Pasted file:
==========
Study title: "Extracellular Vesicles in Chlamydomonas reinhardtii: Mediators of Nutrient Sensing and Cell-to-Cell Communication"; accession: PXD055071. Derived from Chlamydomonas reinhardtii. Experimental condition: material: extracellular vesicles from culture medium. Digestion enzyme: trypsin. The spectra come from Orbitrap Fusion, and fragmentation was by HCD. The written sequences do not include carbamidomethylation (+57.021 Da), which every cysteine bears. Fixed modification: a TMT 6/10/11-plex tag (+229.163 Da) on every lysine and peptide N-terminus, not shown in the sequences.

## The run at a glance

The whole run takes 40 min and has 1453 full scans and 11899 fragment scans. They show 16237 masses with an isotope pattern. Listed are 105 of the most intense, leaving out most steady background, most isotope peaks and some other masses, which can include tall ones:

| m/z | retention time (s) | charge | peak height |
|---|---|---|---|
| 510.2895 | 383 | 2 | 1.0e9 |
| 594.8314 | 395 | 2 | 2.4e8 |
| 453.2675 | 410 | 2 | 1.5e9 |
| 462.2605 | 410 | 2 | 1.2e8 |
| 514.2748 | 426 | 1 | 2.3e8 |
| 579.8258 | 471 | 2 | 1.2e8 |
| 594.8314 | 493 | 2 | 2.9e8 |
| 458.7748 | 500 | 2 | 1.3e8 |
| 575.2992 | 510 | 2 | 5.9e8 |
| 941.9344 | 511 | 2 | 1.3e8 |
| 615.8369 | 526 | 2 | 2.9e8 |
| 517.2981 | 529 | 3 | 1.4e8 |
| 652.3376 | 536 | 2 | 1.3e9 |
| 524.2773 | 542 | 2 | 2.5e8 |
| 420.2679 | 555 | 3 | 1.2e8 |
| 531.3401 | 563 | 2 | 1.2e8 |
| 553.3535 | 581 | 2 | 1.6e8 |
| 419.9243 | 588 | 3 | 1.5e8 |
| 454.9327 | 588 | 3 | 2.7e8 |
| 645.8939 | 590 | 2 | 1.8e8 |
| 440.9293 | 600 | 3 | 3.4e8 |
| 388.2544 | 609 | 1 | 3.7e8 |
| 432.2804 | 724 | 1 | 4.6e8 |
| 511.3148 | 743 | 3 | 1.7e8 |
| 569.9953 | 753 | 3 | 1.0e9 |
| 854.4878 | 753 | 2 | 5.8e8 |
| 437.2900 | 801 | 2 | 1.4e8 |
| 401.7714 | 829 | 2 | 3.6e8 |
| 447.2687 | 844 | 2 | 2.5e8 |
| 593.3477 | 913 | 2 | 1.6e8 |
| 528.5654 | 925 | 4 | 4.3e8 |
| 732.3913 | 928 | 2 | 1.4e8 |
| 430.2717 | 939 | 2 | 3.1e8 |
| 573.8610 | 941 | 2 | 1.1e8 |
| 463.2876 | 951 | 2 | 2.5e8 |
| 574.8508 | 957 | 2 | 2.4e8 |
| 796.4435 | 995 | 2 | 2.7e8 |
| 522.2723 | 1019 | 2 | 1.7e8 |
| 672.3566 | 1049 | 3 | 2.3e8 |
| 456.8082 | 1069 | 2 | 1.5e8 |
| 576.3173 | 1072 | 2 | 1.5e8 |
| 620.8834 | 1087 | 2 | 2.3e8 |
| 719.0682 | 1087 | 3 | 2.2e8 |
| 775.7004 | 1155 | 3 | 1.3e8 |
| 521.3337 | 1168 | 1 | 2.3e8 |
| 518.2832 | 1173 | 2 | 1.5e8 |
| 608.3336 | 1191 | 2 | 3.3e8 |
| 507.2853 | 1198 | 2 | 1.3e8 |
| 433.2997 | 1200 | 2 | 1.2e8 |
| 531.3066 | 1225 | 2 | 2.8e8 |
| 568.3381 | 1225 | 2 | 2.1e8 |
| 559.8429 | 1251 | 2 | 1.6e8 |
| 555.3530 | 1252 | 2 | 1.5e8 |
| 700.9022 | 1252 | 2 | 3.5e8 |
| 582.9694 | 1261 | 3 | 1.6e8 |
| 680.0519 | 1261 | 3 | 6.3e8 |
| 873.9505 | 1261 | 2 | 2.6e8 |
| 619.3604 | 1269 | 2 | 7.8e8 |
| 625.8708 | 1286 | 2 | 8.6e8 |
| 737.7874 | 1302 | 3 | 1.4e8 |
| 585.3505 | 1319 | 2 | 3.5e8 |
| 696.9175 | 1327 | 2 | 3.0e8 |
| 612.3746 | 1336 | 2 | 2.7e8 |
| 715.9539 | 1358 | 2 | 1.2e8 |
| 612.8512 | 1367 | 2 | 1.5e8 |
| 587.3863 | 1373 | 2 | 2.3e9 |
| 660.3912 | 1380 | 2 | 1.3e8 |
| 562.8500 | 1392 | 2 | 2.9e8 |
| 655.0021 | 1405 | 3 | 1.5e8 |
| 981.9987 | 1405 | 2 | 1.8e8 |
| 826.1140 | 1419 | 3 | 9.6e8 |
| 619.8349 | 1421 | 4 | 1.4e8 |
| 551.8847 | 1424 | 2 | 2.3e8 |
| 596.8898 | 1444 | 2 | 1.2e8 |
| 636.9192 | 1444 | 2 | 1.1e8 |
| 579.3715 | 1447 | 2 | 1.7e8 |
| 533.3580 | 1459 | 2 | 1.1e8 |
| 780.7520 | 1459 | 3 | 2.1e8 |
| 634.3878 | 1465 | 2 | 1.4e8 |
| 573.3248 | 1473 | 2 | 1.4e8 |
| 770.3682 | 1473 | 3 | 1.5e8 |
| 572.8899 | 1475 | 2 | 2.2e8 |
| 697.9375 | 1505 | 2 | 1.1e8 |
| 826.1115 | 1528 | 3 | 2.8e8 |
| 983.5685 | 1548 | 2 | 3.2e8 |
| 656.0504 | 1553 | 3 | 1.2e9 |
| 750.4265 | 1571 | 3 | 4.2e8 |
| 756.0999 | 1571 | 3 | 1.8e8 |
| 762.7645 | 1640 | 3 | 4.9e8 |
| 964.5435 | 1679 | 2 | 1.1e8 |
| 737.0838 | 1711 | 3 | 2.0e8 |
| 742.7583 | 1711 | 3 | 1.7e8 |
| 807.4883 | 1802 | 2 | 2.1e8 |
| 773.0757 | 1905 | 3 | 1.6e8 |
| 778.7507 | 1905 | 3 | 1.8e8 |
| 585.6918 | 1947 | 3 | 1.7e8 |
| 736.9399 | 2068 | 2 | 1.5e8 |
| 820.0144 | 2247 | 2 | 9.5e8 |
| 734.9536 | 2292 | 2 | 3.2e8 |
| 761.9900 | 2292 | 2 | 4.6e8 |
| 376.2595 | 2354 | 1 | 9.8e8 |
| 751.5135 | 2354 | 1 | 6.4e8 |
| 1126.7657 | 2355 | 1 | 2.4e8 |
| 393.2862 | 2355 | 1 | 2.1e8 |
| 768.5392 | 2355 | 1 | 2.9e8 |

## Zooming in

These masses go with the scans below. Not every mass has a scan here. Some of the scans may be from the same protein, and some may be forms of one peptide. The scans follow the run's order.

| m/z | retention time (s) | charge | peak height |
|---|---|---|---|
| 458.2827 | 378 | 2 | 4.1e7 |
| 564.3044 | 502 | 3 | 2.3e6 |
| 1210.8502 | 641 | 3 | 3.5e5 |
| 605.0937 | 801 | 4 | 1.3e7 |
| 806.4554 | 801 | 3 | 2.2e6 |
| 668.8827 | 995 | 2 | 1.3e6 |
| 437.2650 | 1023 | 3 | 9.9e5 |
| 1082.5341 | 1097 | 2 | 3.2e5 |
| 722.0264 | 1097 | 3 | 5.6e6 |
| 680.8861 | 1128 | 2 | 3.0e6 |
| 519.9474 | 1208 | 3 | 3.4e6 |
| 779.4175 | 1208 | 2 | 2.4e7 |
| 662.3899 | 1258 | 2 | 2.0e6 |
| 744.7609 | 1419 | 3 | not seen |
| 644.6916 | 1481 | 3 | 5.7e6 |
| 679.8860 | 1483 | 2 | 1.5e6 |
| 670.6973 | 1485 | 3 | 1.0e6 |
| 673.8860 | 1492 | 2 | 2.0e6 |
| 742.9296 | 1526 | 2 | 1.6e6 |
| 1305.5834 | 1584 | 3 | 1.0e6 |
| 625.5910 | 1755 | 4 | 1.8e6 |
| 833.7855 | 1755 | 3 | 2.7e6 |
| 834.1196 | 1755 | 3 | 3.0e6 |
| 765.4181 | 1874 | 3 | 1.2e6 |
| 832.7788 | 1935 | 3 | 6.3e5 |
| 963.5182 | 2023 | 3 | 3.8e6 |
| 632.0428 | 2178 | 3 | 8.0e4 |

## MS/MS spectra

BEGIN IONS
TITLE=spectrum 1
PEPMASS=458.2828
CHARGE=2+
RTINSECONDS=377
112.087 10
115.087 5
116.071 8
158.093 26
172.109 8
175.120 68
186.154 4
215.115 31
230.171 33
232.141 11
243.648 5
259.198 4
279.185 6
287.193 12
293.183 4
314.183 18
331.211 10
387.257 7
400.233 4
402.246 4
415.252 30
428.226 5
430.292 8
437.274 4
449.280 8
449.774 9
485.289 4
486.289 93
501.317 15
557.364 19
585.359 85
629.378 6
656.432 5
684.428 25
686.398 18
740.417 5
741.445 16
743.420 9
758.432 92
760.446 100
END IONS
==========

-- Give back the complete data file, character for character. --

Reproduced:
Study title: "Extracellular Vesicles in Chlamydomonas reinhardtii: Mediators of Nutrient Sensing and Cell-to-Cell Communication"; accession: PXD055071. Derived from Chlamydomonas reinhardtii. Experimental condition: material: extracellular vesicles from culture medium. Digestion enzyme: trypsin. The spectra come from Orbitrap Fusion, and fragmentation was by HCD. The written sequences do not include carbamidomethylation (+57.021 Da), which every cysteine bears. Fixed modification: a TMT 6/10/11-plex tag (+229.163 Da) on every lysine and peptide N-terminus, not shown in the sequences.

## The run at a glance

The whole run takes 40 min and has 1453 full scans and 11899 fragment scans. They show 16237 masses with an isotope pattern. Listed are 105 of the most intense, leaving out most steady background, most isotope peaks and some other masses, which can include tall ones:

| m/z | retention time (s) | charge | peak height |
|---|---|---|---|
| 510.2895 | 383 | 2 | 1.0e9 |
| 594.8314 | 395 | 2 | 2.4e8 |
| 453.2675 | 410 | 2 | 1.5e9 |
| 462.2605 | 410 | 2 | 1.2e8 |
| 514.2748 | 426 | 1 | 2.3e8 |
| 579.8258 | 471 | 2 | 1.2e8 |
| 594.8314 | 493 | 2 | 2.9e8 |
| 458.7748 | 500 | 2 | 1.3e8 |
| 575.2992 | 510 | 2 | 5.9e8 |
| 941.9344 | 511 | 2 | 1.3e8 |
| 615.8369 | 526 | 2 | 2.9e8 |
| 517.2981 | 529 | 3 | 1.4e8 |
| 652.3376 | 536 | 2 | 1.3e9 |
| 524.2773 | 542 | 2 | 2.5e8 |
| 420.2679 | 555 | 3 | 1.2e8 |
| 531.3401 | 563 | 2 | 1.2e8 |
| 553.3535 | 581 | 2 | 1.6e8 |
| 419.9243 | 588 | 3 | 1.5e8 |
| 454.9327 | 588 | 3 | 2.7e8 |
| 645.8939 | 590 | 2 | 1.8e8 |
| 440.9293 | 600 | 3 | 3.4e8 |
| 388.2544 | 609 | 1 | 3.7e8 |
| 432.2804 | 724 | 1 | 4.6e8 |
| 511.3148 | 743 | 3 | 1.7e8 |
| 569.9953 | 753 | 3 | 1.0e9 |
| 854.4878 | 753 | 2 | 5.8e8 |
| 437.2900 | 801 | 2 | 1.4e8 |
| 401.7714 | 829 | 2 | 3.6e8 |
| 447.2687 | 844 | 2 | 2.5e8 |
| 593.3477 | 913 | 2 | 1.6e8 |
| 528.5654 | 925 | 4 | 4.3e8 |
| 732.3913 | 928 | 2 | 1.4e8 |
| 430.2717 | 939 | 2 | 3.1e8 |
| 573.8610 | 941 | 2 | 1.1e8 |
| 463.2876 | 951 | 2 | 2.5e8 |
| 574.8508 | 957 | 2 | 2.4e8 |
| 796.4435 | 995 | 2 | 2.7e8 |
| 522.2723 | 1019 | 2 | 1.7e8 |
| 672.3566 | 1049 | 3 | 2.3e8 |
| 456.8082 | 1069 | 2 | 1.5e8 |
| 576.3173 | 1072 | 2 | 1.5e8 |
| 620.8834 | 1087 | 2 | 2.3e8 |
| 719.0682 | 1087 | 3 | 2.2e8 |
| 775.7004 | 1155 | 3 | 1.3e8 |
| 521.3337 | 1168 | 1 | 2.3e8 |
| 518.2832 | 1173 | 2 | 1.5e8 |
| 608.3336 | 1191 | 2 | 3.3e8 |
| 507.2853 | 1198 | 2 | 1.3e8 |
| 433.2997 | 1200 | 2 | 1.2e8 |
| 531.3066 | 1225 | 2 | 2.8e8 |
| 568.3381 | 1225 | 2 | 2.1e8 |
| 559.8429 | 1251 | 2 | 1.6e8 |
| 555.3530 | 1252 | 2 | 1.5e8 |
| 700.9022 | 1252 | 2 | 3.5e8 |
| 582.9694 | 1261 | 3 | 1.6e8 |
| 680.0519 | 1261 | 3 | 6.3e8 |
| 873.9505 | 1261 | 2 | 2.6e8 |
| 619.3604 | 1269 | 2 | 7.8e8 |
| 625.8708 | 1286 | 2 | 8.6e8 |
| 737.7874 | 1302 | 3 | 1.4e8 |
| 585.3505 | 1319 | 2 | 3.5e8 |
| 696.9175 | 1327 | 2 | 3.0e8 |
| 612.3746 | 1336 | 2 | 2.7e8 |
| 715.9539 | 1358 | 2 | 1.2e8 |
| 612.8512 | 1367 | 2 | 1.5e8 |
| 587.3863 | 1373 | 2 | 2.3e9 |
| 660.3912 | 1380 | 2 | 1.3e8 |
| 562.8500 | 1392 | 2 | 2.9e8 |
| 655.0021 | 1405 | 3 | 1.5e8 |
| 981.9987 | 1405 | 2 | 1.8e8 |
| 826.1140 | 1419 | 3 | 9.6e8 |
| 619.8349 | 1421 | 4 | 1.4e8 |
| 551.8847 | 1424 | 2 | 2.3e8 |
| 596.8898 | 1444 | 2 | 1.2e8 |
| 636.9192 | 1444 | 2 | 1.1e8 |
| 579.3715 | 1447 | 2 | 1.7e8 |
| 533.3580 | 1459 | 2 | 1.1e8 |
| 780.7520 | 1459 | 3 | 2.1e8 |
| 634.3878 | 1465 | 2 | 1.4e8 |
| 573.3248 | 1473 | 2 | 1.4e8 |
| 770.3682 | 1473 | 3 | 1.5e8 |
| 572.8899 | 1475 | 2 | 2.2e8 |
| 697.9375 | 1505 | 2 | 1.1e8 |
| 826.1115 | 1528 | 3 | 2.8e8 |
| 983.5685 | 1548 | 2 | 3.2e8 |
| 656.0504 | 1553 | 3 | 1.2e9 |
| 750.4265 | 1571 | 3 | 4.2e8 |
| 756.0999 | 1571 | 3 | 1.8e8 |
| 762.7645 | 1640 | 3 | 4.9e8 |
| 964.5435 | 1679 | 2 | 1.1e8 |
| 737.0838 | 1711 | 3 | 2.0e8 |
| 742.7583 | 1711 | 3 | 1.7e8 |
| 807.4883 | 1802 | 2 | 2.1e8 |
| 773.0757 | 1905 | 3 | 1.6e8 |
| 778.7507 | 1905 | 3 | 1.8e8 |
| 585.6918 | 1947 | 3 | 1.7e8 |
| 736.9399 | 2068 | 2 | 1.5e8 |
| 820.0144 | 2247 | 2 | 9.5e8 |
| 734.9536 | 2292 | 2 | 3.2e8 |
| 761.9900 | 2292 | 2 | 4.6e8 |
| 376.2595 | 2354 | 1 | 9.8e8 |
| 751.5135 | 2354 | 1 | 6.4e8 |
| 1126.7657 | 2355 | 1 | 2.4e8 |
| 393.2862 | 2355 | 1 | 2.1e8 |
| 768.5392 | 2355 | 1 | 2.9e8 |

## Zooming in

These masses go with the scans below. Not every mass has a scan here. Some of the scans may be from the same protein, and some may be forms of one peptide. The scans follow the run's order.

| m/z | retention time (s) | charge | peak height |
|---|---|---|---|
| 458.2827 | 378 | 2 | 4.1e7 |
| 564.3044 | 502 | 3 | 2.3e6 |
| 1210.8502 | 641 | 3 | 3.5e5 |
| 605.0937 | 801 | 4 | 1.3e7 |
| 806.4554 | 801 | 3 | 2.2e6 |
| 668.8827 | 995 | 2 | 1.3e6 |
| 437.2650 | 1023 | 3 | 9.9e5 |
| 1082.5341 | 1097 | 2 | 3.2e5 |
| 722.0264 | 1097 | 3 | 5.6e6 |
| 680.8861 | 1128 | 2 | 3.0e6 |
| 519.9474 | 1208 | 3 | 3.4e6 |
| 779.4175 | 1208 | 2 | 2.4e7 |
| 662.3899 | 1258 | 2 | 2.0e6 |
| 744.7609 | 1419 | 3 | not seen |
| 644.6916 | 1481 | 3 | 5.7e6 |
| 679.8860 | 1483 | 2 | 1.5e6 |
| 670.6973 | 1485 | 3 | 1.0e6 |
| 673.8860 | 1492 | 2 | 2.0e6 |
| 742.9296 | 1526 | 2 | 1.6e6 |
| 1305.5834 | 1584 | 3 | 1.0e6 |
| 625.5910 | 1755 | 4 | 1.8e6 |
| 833.7855 | 1755 | 3 | 2.7e6 |
| 834.1196 | 1755 | 3 | 3.0e6 |
| 765.4181 | 1874 | 3 | 1.2e6 |
| 832.7788 | 1935 | 3 | 6.3e5 |
| 963.5182 | 2023 | 3 | 3.8e6 |
| 632.0428 | 2178 | 3 | 8.0e4 |

## MS/MS spectra

BEGIN IONS
TITLE=spectrum 1
PEPMASS=458.2828
CHARGE=2+
RTINSECONDS=377
112.087 10
115.087 5
116.071 8
158.093 26
172.109 8
175.120 68
186.154 4
215.115 31
230.171 33
232.141 11
243.648 5
259.198 4
279.185 6
287.193 12
293.183 4
314.183 18
331.211 10
387.257 7
400.233 4
402.246 4
415.252 30
428.226 5
430.292 8
437.274 4
449.280 8
449.774 9
485.289 4
486.289 93
501.317 15
557.364 19
585.359 85
629.378 6
656.432 5
684.428 25
686.398 18
740.417 5
741.445 16
743.420 9
758.432 92
760.446 100
END IONS